Chancy J. Gatlin-Anderson
Special to Colorado Community Media
With the recent Elbert County Red Flag Warning causing elevated fire restrictions, residents have wanted to learn more about emergency preparedness, especially in the event of a wild brush fire.
The Douglas-Elbert County Horse Council held their Emergency Preparedness Clinic on April 23 at the Elbert County Fairgrounds. More than 50 Horse Council members and community leaders were present at the event to discuss county emergency preparedness regarding horses and pets. Speakers tackled several topics throughout the course of the event, including:
1. Considerations for preparing your horse for a disaster situation
2. Prioritizing and making prior arrangements
3. Preparing property for an emergency
4. Preparing a disaster kit
5. How to reclaim your horse
6. What to do with household pets
Elbert County Emergency Management Director Shane Pynes kicked off the event outlining Elbert County’s emergency response protocol. The goal of his talk was to increase resident understanding of the emergency response process so they can make informed decisions regarding life safety.
Pynes also outlined the various organizations that work together in the event of an emergency to help the people of Douglas and Elbert counties. These include the Horse Council, the Dumb Friends League, American Red Cross, Humane Society, Arapahoe Search & Rescue, Colorado State Patrol, Department of Homeland Security and Emergency Management and various local community volunteer groups.
After several speakers discussed general emergency preparedness, the presentation shifted, focusing on horse emergency preparedness.
Speakers discussed devising an individualized plan for horses in an emergency, where people can go with horses during a disaster, what to do if a person is not at home when an evacuation order is given, etc.
According to Ready Colorado, Colorado’s official source for homeland security and all-hazards preparedness information, owners should take several steps to prepare their horses for an emergency:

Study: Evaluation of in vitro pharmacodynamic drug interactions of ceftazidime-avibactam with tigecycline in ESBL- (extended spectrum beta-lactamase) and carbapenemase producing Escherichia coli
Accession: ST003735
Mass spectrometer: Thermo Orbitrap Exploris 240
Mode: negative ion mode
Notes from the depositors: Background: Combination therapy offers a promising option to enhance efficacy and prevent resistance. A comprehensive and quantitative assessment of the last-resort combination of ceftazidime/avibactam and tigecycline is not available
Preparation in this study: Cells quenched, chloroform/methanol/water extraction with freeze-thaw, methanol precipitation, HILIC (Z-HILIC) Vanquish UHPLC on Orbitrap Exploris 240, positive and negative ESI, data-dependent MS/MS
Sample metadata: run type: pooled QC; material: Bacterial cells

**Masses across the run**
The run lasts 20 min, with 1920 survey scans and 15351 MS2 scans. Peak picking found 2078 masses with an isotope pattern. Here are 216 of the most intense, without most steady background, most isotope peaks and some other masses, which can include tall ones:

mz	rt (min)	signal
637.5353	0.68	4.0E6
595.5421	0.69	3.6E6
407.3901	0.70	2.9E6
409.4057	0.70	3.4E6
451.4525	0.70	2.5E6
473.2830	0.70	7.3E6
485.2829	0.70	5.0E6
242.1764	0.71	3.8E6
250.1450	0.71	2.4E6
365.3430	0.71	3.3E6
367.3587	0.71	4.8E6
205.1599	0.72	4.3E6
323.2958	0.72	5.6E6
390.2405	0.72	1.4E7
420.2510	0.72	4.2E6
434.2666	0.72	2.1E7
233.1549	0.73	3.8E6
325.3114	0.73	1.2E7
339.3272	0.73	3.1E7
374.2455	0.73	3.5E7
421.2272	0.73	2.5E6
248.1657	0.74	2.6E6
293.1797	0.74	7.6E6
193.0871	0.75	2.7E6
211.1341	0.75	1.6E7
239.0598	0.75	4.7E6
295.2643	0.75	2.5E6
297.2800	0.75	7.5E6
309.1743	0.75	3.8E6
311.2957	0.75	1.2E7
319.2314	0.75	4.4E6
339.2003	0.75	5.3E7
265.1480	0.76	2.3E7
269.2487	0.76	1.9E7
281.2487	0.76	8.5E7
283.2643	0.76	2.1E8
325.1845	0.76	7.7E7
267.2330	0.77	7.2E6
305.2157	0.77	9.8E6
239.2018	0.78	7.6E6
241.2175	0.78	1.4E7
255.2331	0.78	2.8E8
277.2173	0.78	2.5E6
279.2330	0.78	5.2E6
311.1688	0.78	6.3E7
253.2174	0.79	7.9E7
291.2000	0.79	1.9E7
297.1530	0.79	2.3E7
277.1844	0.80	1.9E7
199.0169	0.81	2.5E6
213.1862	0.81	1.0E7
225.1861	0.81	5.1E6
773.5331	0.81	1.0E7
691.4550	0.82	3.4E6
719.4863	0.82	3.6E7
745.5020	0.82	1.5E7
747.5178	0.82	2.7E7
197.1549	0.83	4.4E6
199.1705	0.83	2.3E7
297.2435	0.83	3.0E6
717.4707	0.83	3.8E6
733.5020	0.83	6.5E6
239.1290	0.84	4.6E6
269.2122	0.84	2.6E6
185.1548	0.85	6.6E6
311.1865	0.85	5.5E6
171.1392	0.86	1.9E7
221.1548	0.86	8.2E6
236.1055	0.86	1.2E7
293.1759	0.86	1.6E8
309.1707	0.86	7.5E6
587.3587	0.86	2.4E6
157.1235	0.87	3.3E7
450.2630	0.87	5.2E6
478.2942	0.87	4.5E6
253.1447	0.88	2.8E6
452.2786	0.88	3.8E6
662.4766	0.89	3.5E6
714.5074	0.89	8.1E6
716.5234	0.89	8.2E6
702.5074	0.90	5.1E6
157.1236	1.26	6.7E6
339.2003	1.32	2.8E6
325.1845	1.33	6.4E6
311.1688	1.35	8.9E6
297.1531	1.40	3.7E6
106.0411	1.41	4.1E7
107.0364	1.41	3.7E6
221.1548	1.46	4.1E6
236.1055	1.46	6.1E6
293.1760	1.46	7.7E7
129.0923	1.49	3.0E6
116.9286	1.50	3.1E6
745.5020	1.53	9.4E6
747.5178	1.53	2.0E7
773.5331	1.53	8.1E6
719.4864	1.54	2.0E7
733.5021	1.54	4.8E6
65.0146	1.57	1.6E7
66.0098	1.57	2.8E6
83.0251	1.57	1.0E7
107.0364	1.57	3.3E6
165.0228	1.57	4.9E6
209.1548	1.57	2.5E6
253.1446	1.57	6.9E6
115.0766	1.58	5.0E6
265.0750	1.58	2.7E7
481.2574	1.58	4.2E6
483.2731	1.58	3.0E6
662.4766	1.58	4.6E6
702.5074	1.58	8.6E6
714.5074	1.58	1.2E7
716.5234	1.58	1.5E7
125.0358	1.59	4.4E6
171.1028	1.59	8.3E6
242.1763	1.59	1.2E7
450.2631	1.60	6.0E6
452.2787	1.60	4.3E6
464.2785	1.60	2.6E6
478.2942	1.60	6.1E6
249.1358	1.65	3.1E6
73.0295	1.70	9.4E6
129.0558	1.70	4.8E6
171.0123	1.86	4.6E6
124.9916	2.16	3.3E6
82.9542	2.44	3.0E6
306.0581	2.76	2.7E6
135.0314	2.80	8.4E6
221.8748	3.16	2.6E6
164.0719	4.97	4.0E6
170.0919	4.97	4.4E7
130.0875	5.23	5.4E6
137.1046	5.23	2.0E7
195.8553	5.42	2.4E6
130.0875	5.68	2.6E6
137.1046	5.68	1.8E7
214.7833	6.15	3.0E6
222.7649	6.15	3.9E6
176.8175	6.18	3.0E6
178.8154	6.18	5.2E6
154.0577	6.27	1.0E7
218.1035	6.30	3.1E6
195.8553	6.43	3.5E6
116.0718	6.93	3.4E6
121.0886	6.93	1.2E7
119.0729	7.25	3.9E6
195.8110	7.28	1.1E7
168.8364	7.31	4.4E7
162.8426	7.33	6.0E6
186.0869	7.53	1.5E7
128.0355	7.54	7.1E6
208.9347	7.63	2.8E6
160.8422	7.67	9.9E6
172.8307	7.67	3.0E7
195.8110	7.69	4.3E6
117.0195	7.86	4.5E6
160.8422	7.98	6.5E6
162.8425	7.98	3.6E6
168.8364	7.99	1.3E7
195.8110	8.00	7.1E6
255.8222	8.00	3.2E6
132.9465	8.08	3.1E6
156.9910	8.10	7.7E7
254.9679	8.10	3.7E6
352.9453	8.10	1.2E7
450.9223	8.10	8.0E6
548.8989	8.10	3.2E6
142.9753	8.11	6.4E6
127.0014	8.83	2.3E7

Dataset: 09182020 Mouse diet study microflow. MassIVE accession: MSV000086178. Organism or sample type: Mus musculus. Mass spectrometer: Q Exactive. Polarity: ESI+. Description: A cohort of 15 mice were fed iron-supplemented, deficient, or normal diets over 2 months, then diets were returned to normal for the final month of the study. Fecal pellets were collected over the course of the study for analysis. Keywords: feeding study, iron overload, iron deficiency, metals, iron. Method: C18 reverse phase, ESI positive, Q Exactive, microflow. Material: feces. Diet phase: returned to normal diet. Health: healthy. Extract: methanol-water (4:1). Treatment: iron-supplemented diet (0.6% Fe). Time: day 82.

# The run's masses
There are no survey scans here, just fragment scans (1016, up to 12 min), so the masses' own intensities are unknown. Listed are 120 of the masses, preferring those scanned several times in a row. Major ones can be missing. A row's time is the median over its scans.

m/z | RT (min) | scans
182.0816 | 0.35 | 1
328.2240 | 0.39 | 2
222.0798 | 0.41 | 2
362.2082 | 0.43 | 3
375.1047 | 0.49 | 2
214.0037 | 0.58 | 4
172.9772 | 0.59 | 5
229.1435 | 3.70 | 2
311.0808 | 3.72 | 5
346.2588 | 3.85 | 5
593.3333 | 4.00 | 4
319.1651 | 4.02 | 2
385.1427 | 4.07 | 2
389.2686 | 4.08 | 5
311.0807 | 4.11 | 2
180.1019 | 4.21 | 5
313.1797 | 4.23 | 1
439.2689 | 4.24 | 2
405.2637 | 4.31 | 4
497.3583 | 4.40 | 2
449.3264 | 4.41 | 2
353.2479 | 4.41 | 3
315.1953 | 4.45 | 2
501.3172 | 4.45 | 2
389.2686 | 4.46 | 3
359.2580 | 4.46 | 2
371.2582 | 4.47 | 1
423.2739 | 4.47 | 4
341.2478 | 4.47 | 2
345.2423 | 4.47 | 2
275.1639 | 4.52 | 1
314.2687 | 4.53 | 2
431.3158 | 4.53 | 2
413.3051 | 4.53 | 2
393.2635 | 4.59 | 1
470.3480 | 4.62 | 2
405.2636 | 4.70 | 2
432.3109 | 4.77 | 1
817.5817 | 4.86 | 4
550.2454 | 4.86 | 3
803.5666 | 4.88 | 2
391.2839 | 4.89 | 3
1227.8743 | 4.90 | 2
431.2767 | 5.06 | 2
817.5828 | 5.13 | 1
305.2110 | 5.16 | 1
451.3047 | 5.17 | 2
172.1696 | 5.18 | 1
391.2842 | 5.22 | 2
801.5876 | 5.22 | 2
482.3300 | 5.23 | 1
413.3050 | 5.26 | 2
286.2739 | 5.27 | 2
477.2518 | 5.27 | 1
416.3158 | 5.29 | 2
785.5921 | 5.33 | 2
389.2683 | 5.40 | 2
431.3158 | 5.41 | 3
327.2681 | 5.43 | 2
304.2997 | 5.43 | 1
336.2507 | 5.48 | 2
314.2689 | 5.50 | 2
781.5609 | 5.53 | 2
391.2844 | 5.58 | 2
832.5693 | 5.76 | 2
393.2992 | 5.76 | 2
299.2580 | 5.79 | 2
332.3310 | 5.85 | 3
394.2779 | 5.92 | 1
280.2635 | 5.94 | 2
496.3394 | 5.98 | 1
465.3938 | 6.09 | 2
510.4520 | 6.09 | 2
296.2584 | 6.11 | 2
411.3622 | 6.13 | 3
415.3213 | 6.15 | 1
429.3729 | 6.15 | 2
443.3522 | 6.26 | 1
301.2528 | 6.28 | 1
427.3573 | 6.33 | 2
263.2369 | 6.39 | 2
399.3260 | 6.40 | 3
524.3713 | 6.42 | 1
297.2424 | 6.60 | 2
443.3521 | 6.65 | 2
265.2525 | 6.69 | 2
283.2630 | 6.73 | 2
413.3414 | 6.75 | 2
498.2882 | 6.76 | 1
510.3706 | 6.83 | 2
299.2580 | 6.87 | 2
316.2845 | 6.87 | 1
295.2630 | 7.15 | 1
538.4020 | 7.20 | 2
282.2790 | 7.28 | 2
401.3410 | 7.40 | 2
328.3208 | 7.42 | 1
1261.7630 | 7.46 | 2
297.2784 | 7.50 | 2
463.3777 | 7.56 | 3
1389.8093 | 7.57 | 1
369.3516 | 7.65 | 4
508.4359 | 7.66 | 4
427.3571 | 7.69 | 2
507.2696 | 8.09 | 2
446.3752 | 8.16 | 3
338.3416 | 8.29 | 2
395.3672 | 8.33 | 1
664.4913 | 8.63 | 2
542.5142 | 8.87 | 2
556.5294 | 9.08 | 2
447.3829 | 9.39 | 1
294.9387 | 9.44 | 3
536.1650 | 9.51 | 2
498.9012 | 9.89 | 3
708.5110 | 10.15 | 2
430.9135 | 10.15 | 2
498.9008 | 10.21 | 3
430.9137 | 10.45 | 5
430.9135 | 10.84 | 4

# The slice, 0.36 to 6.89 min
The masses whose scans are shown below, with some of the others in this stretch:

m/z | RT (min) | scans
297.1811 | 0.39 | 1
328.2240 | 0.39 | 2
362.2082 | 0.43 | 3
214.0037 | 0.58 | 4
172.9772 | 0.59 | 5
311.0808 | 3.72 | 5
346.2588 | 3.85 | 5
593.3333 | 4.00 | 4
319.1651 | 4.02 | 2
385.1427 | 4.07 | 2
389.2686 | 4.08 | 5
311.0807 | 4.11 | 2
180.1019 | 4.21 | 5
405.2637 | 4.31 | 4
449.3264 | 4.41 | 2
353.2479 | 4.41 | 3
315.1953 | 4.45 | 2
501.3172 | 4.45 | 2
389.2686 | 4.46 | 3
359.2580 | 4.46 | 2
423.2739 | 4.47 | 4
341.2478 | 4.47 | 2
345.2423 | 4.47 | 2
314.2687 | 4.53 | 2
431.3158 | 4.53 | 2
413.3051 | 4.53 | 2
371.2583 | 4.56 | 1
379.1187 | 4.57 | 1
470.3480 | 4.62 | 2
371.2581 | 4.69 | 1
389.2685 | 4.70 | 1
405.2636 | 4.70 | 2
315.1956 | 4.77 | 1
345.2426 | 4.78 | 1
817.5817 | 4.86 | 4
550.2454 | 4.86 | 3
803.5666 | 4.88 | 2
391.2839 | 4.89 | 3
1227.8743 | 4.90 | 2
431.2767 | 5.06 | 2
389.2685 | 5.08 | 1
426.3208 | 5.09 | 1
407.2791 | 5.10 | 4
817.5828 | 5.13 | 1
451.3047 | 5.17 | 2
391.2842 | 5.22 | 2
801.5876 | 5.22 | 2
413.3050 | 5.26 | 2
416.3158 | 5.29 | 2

1. Teach horses to load.
2. Either own a trailer or arrange access to a trailer in the event of an evacuation.
3. Make sure all vaccinations are up-to-date and follow through with other preventive healthcare recommended by your veterinarian.
4. Have identification, such as:
A. Quality photographs
B. Brand inspection if applicable
C. Registration papers
D. Microchip number and registration
5. Give copies of essential identification information to someone out of the area.
Another big topic was the preparing of a disaster kit. Much different from a disaster kit for a human, horses require specialized items to survive and thrive in the event of an emergency.
In a large, waterproof container like a trash can or large plastic bin, horse owners should compile several items:
1. First aid kit (sharp wire cutters, knife, bandage scissors, elastic wraps, towels, cotton bandages, compresses, adhesive tape, bacterial soap and/or saline solution, Epsom salt, fly repellent, antibacterial wound dressing, rectal veterinary thermometer, hoof pick, twitch and duct tape.
2. Prepare hay, grain, and supplements in watertight containers.
3. Water bucket(s) and water with electrolytes if possible.
4. Leg wraps and horse blankets.
5. Lead ropes, halters, or shanks.
6. Shovel or manure fork.
7. Portable radio, flashlights and extra batteries.
8. Lime, soap and bleach for disinfecting.
9. Prescription medications and/or a copy of the prescription from a veterinarian.
Leaders recommended having a two-week supply of as many first aid kit items as possible. Blizzards or extensive disaster damage can block roads and prolong period of time between shopping trips.
In addition to presentations on disaster preparedness, local leaders fielded council member questions regarding protocol. One member raised a concern about the effectiveness of the Code Red emergency alert system. The member argued that the system does not run as fluidly as described by emergency management officials.
Anne L. Walton, Douglas County Emergency Management Coordinator, offered a rebuttal, acknowledging the system’s shortcomings while also encouraging resident proactivity.
“Code Red can get bogged down. It isn’t perfect. They are electronic systems. The issues with the system are closely monitored and they are trying to get resolved as soon as possible. But yes, the systems do get bogged down,” explained Walton. “You should be going in every year to make sure that your information is accurate. Be mindful.”
Pynes interjected, backing up Walton. “There are some kinks,” said Pynes. “(U.S. Sen. John) Hickenlooper is currently working to help mitigate some of these gaps.”
On April 20, Colorado Senator, John Hickenlooper released a statement on his website indicating that he and Sen. Michael Bennet have urged the Federal Communications Commission to adopt new rules to improve the Wireless Emergency Alert System. According to the press release, the adoption of new rules would help ensure that these systems are more reliable for state and local governments during emergencies and natural disasters.
For Douglas County emergency preparedness, contact Anne L. Walton at 303-660-7589 or by email at [email protected]
To reach Douglas-Elbert County Horse Council leadership, contact Cindy Adams (president) at 303-646-2303 or by email at [email protected]